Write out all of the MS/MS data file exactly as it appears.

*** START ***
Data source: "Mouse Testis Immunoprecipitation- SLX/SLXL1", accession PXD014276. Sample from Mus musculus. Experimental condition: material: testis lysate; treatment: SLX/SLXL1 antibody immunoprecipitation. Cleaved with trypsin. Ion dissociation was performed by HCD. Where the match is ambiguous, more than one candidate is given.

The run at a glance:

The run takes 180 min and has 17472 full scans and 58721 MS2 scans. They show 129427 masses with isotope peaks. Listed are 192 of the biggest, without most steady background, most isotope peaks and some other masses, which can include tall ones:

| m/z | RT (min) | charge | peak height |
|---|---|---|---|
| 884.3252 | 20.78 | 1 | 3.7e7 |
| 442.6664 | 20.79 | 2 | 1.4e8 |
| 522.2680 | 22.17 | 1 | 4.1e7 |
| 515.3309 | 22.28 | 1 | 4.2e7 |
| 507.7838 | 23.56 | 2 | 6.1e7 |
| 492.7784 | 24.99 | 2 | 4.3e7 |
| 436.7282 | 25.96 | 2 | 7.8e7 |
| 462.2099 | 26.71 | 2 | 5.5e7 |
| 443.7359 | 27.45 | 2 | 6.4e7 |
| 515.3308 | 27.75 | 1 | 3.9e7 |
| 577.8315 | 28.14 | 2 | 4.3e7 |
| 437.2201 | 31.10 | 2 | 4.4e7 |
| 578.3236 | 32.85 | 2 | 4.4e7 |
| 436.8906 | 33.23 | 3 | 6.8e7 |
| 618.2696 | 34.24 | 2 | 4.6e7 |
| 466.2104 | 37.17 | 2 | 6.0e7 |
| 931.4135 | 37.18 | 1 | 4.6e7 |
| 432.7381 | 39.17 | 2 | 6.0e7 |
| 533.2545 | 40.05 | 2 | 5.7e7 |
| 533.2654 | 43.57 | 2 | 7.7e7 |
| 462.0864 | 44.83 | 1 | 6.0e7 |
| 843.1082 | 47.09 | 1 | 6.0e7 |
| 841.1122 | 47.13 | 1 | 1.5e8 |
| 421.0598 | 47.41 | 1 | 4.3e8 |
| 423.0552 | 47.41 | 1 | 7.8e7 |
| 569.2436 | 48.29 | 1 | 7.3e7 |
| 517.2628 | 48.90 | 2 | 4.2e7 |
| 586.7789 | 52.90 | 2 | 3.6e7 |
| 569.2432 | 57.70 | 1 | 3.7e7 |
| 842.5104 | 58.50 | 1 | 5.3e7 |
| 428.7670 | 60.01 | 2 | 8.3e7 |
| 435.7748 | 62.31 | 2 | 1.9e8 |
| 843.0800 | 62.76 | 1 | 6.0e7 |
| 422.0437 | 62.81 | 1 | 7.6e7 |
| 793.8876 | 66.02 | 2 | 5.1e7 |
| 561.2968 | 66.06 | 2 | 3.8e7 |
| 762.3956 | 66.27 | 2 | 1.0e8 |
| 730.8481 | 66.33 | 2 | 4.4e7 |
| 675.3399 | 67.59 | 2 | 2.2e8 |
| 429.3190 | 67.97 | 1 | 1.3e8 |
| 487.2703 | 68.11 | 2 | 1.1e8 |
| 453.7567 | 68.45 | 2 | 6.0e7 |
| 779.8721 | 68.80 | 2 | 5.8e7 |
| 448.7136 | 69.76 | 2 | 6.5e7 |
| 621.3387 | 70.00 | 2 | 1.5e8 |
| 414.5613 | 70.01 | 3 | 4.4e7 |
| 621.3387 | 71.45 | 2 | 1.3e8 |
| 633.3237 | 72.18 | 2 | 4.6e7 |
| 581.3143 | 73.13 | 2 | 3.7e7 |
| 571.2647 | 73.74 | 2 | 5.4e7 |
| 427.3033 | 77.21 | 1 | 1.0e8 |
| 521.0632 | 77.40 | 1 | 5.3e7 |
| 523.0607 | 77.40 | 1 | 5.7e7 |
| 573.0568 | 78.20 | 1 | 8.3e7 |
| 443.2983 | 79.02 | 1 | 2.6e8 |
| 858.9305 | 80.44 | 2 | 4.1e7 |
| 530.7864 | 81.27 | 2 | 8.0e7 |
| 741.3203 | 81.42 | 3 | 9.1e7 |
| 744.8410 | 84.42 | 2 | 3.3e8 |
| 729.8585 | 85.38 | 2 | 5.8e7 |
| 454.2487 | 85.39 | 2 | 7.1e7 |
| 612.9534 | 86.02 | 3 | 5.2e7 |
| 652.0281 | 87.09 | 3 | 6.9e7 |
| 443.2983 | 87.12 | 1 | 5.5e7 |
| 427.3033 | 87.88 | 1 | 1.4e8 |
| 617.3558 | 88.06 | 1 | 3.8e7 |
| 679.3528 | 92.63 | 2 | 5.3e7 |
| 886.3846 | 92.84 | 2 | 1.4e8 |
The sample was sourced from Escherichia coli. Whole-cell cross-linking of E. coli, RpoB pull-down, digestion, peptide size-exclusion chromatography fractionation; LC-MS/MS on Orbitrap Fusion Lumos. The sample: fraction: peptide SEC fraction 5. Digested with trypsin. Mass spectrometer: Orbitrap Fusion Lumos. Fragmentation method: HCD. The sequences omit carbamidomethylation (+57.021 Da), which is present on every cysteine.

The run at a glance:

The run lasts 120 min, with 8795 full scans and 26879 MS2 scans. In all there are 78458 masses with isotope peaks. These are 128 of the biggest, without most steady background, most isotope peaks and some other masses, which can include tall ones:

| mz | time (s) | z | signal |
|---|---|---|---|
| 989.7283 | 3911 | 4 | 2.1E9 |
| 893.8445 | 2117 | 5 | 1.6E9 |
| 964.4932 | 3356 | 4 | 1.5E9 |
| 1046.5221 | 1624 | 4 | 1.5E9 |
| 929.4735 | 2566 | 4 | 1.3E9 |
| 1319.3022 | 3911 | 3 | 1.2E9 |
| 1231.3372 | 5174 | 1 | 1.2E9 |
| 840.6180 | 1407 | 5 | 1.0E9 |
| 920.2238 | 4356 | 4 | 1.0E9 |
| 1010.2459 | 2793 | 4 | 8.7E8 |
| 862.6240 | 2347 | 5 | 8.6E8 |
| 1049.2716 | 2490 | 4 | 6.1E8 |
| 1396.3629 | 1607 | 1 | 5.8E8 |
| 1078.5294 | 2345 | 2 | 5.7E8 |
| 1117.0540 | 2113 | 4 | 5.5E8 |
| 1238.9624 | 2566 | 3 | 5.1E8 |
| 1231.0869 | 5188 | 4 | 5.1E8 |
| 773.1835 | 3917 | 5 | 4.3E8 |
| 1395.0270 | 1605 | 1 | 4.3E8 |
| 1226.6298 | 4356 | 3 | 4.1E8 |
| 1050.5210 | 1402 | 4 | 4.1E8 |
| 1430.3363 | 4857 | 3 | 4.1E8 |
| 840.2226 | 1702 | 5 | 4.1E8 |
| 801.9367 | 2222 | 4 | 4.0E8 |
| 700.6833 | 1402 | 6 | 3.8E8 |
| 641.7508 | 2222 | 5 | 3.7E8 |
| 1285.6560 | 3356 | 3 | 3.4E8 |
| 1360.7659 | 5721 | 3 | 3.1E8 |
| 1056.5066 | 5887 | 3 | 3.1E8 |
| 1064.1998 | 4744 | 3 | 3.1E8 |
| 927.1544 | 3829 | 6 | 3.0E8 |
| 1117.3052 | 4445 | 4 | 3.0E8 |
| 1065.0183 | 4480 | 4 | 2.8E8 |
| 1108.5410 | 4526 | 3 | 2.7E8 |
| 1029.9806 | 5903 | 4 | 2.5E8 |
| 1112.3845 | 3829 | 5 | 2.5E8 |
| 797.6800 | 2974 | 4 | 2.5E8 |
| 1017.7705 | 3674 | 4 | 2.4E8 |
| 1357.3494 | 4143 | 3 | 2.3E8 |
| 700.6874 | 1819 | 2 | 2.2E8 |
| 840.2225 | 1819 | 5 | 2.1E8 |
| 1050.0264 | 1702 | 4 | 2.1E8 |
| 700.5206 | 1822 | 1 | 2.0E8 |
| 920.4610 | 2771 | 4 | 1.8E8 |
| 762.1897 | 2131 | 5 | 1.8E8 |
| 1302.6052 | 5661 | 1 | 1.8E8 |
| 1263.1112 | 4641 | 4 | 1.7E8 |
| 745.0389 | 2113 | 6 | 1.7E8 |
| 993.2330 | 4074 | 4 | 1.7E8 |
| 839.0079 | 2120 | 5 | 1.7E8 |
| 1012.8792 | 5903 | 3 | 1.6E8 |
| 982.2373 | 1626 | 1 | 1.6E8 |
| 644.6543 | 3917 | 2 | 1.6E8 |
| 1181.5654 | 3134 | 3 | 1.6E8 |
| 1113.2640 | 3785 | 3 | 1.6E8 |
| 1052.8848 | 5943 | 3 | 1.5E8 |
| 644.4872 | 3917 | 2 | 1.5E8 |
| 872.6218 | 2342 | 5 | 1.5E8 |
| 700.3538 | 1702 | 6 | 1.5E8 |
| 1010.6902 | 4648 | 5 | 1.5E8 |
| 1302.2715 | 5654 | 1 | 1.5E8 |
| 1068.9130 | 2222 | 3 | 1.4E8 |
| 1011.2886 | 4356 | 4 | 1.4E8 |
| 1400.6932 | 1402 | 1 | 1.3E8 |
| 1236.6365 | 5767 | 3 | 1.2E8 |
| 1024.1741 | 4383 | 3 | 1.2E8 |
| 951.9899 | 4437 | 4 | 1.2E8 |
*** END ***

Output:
Data source: "Mouse Testis Immunoprecipitation- SLX/SLXL1", accession PXD014276. Sample from Mus musculus. Experimental condition: material: testis lysate; treatment: SLX/SLXL1 antibody immunoprecipitation. Cleaved with trypsin. Ion dissociation was performed by HCD. Where the match is ambiguous, more than one candidate is given.

The run at a glance:

The run takes 180 min and has 17472 full scans and 58721 MS2 scans. They show 129427 masses with isotope peaks. Listed are 192 of the biggest, without most steady background, most isotope peaks and some other masses, which can include tall ones:

| m/z | RT (min) | charge | peak height |
|---|---|---|---|
| 884.3252 | 20.78 | 1 | 3.7e7 |
| 442.6664 | 20.79 | 2 | 1.4e8 |
| 522.2680 | 22.17 | 1 | 4.1e7 |
| 515.3309 | 22.28 | 1 | 4.2e7 |
| 507.7838 | 23.56 | 2 | 6.1e7 |
| 492.7784 | 24.99 | 2 | 4.3e7 |
| 436.7282 | 25.96 | 2 | 7.8e7 |
| 462.2099 | 26.71 | 2 | 5.5e7 |
| 443.7359 | 27.45 | 2 | 6.4e7 |
| 515.3308 | 27.75 | 1 | 3.9e7 |
| 577.8315 | 28.14 | 2 | 4.3e7 |
| 437.2201 | 31.10 | 2 | 4.4e7 |
| 578.3236 | 32.85 | 2 | 4.4e7 |
| 436.8906 | 33.23 | 3 | 6.8e7 |
| 618.2696 | 34.24 | 2 | 4.6e7 |
| 466.2104 | 37.17 | 2 | 6.0e7 |
| 931.4135 | 37.18 | 1 | 4.6e7 |
| 432.7381 | 39.17 | 2 | 6.0e7 |
| 533.2545 | 40.05 | 2 | 5.7e7 |
| 533.2654 | 43.57 | 2 | 7.7e7 |
| 462.0864 | 44.83 | 1 | 6.0e7 |
| 843.1082 | 47.09 | 1 | 6.0e7 |
| 841.1122 | 47.13 | 1 | 1.5e8 |
| 421.0598 | 47.41 | 1 | 4.3e8 |
| 423.0552 | 47.41 | 1 | 7.8e7 |
| 569.2436 | 48.29 | 1 | 7.3e7 |
| 517.2628 | 48.90 | 2 | 4.2e7 |
| 586.7789 | 52.90 | 2 | 3.6e7 |
| 569.2432 | 57.70 | 1 | 3.7e7 |
| 842.5104 | 58.50 | 1 | 5.3e7 |
| 428.7670 | 60.01 | 2 | 8.3e7 |
| 435.7748 | 62.31 | 2 | 1.9e8 |
| 843.0800 | 62.76 | 1 | 6.0e7 |
| 422.0437 | 62.81 | 1 | 7.6e7 |
| 793.8876 | 66.02 | 2 | 5.1e7 |
| 561.2968 | 66.06 | 2 | 3.8e7 |
| 762.3956 | 66.27 | 2 | 1.0e8 |
| 730.8481 | 66.33 | 2 | 4.4e7 |
| 675.3399 | 67.59 | 2 | 2.2e8 |
| 429.3190 | 67.97 | 1 | 1.3e8 |
| 487.2703 | 68.11 | 2 | 1.1e8 |
| 453.7567 | 68.45 | 2 | 6.0e7 |
| 779.8721 | 68.80 | 2 | 5.8e7 |
| 448.7136 | 69.76 | 2 | 6.5e7 |
| 621.3387 | 70.00 | 2 | 1.5e8 |
| 414.5613 | 70.01 | 3 | 4.4e7 |
| 621.3387 | 71.45 | 2 | 1.3e8 |
| 633.3237 | 72.18 | 2 | 4.6e7 |
| 581.3143 | 73.13 | 2 | 3.7e7 |
| 571.2647 | 73.74 | 2 | 5.4e7 |
| 427.3033 | 77.21 | 1 | 1.0e8 |
| 521.0632 | 77.40 | 1 | 5.3e7 |
| 523.0607 | 77.40 | 1 | 5.7e7 |
| 573.0568 | 78.20 | 1 | 8.3e7 |
| 443.2983 | 79.02 | 1 | 2.6e8 |
| 858.9305 | 80.44 | 2 | 4.1e7 |
| 530.7864 | 81.27 | 2 | 8.0e7 |
| 741.3203 | 81.42 | 3 | 9.1e7 |
| 744.8410 | 84.42 | 2 | 3.3e8 |
| 729.8585 | 85.38 | 2 | 5.8e7 |
| 454.2487 | 85.39 | 2 | 7.1e7 |
| 612.9534 | 86.02 | 3 | 5.2e7 |
| 652.0281 | 87.09 | 3 | 6.9e7 |
| 443.2983 | 87.12 | 1 | 5.5e7 |
| 427.3033 | 87.88 | 1 | 1.4e8 |
| 617.3558 | 88.06 | 1 | 3.8e7 |
| 679.3528 | 92.63 | 2 | 5.3e7 |
| 886.3846 | 92.84 | 2 | 1.4e8 |
The sample was sourced from Escherichia coli. Whole-cell cross-linking of E. coli, RpoB pull-down, digestion, peptide size-exclusion chromatography fractionation; LC-MS/MS on Orbitrap Fusion Lumos. The sample: fraction: peptide SEC fraction 5. Digested with trypsin. Mass spectrometer: Orbitrap Fusion Lumos. Fragmentation method: HCD. The sequences omit carbamidomethylation (+57.021 Da), which is present on every cysteine.

The run at a glance:

The run lasts 120 min, with 8795 full scans and 26879 MS2 scans. In all there are 78458 masses with isotope peaks. These are 128 of the biggest, without most steady background, most isotope peaks and some other masses, which can include tall ones:

| mz | time (s) | z | signal |
|---|---|---|---|
| 989.7283 | 3911 | 4 | 2.1E9 |
| 893.8445 | 2117 | 5 | 1.6E9 |
| 964.4932 | 3356 | 4 | 1.5E9 |
| 1046.5221 | 1624 | 4 | 1.5E9 |
| 929.4735 | 2566 | 4 | 1.3E9 |
| 1319.3022 | 3911 | 3 | 1.2E9 |
| 1231.3372 | 5174 | 1 | 1.2E9 |
| 840.6180 | 1407 | 5 | 1.0E9 |
| 920.2238 | 4356 | 4 | 1.0E9 |
| 1010.2459 | 2793 | 4 | 8.7E8 |
| 862.6240 | 2347 | 5 | 8.6E8 |
| 1049.2716 | 2490 | 4 | 6.1E8 |
| 1396.3629 | 1607 | 1 | 5.8E8 |
| 1078.5294 | 2345 | 2 | 5.7E8 |
| 1117.0540 | 2113 | 4 | 5.5E8 |
| 1238.9624 | 2566 | 3 | 5.1E8 |
| 1231.0869 | 5188 | 4 | 5.1E8 |
| 773.1835 | 3917 | 5 | 4.3E8 |
| 1395.0270 | 1605 | 1 | 4.3E8 |
| 1226.6298 | 4356 | 3 | 4.1E8 |
| 1050.5210 | 1402 | 4 | 4.1E8 |
| 1430.3363 | 4857 | 3 | 4.1E8 |
| 840.2226 | 1702 | 5 | 4.1E8 |
| 801.9367 | 2222 | 4 | 4.0E8 |
| 700.6833 | 1402 | 6 | 3.8E8 |
| 641.7508 | 2222 | 5 | 3.7E8 |
| 1285.6560 | 3356 | 3 | 3.4E8 |
| 1360.7659 | 5721 | 3 | 3.1E8 |
| 1056.5066 | 5887 | 3 | 3.1E8 |
| 1064.1998 | 4744 | 3 | 3.1E8 |
| 927.1544 | 3829 | 6 | 3.0E8 |
| 1117.3052 | 4445 | 4 | 3.0E8 |
| 1065.0183 | 4480 | 4 | 2.8E8 |
| 1108.5410 | 4526 | 3 | 2.7E8 |
| 1029.9806 | 5903 | 4 | 2.5E8 |
| 1112.3845 | 3829 | 5 | 2.5E8 |
| 797.6800 | 2974 | 4 | 2.5E8 |
| 1017.7705 | 3674 | 4 | 2.4E8 |
| 1357.3494 | 4143 | 3 | 2.3E8 |
| 700.6874 | 1819 | 2 | 2.2E8 |
| 840.2225 | 1819 | 5 | 2.1E8 |
| 1050.0264 | 1702 | 4 | 2.1E8 |
| 700.5206 | 1822 | 1 | 2.0E8 |
| 920.4610 | 2771 | 4 | 1.8E8 |
| 762.1897 | 2131 | 5 | 1.8E8 |
| 1302.6052 | 5661 | 1 | 1.8E8 |
| 1263.1112 | 4641 | 4 | 1.7E8 |
| 745.0389 | 2113 | 6 | 1.7E8 |
| 993.2330 | 4074 | 4 | 1.7E8 |
| 839.0079 | 2120 | 5 | 1.7E8 |
| 1012.8792 | 5903 | 3 | 1.6E8 |
| 982.2373 | 1626 | 1 | 1.6E8 |
| 644.6543 | 3917 | 2 | 1.6E8 |
| 1181.5654 | 3134 | 3 | 1.6E8 |
| 1113.2640 | 3785 | 3 | 1.6E8 |
| 1052.8848 | 5943 | 3 | 1.5E8 |
| 644.4872 | 3917 | 2 | 1.5E8 |
| 872.6218 | 2342 | 5 | 1.5E8 |
| 700.3538 | 1702 | 6 | 1.5E8 |
| 1010.6902 | 4648 | 5 | 1.5E8 |
| 1302.2715 | 5654 | 1 | 1.5E8 |
| 1068.9130 | 2222 | 3 | 1.4E8 |
| 1011.2886 | 4356 | 4 | 1.4E8 |
| 1400.6932 | 1402 | 1 | 1.3E8 |
| 1236.6365 | 5767 | 3 | 1.2E8 |
| 1024.1741 | 4383 | 3 | 1.2E8 |
| 951.9899 | 4437 | 4 | 1.2E8 |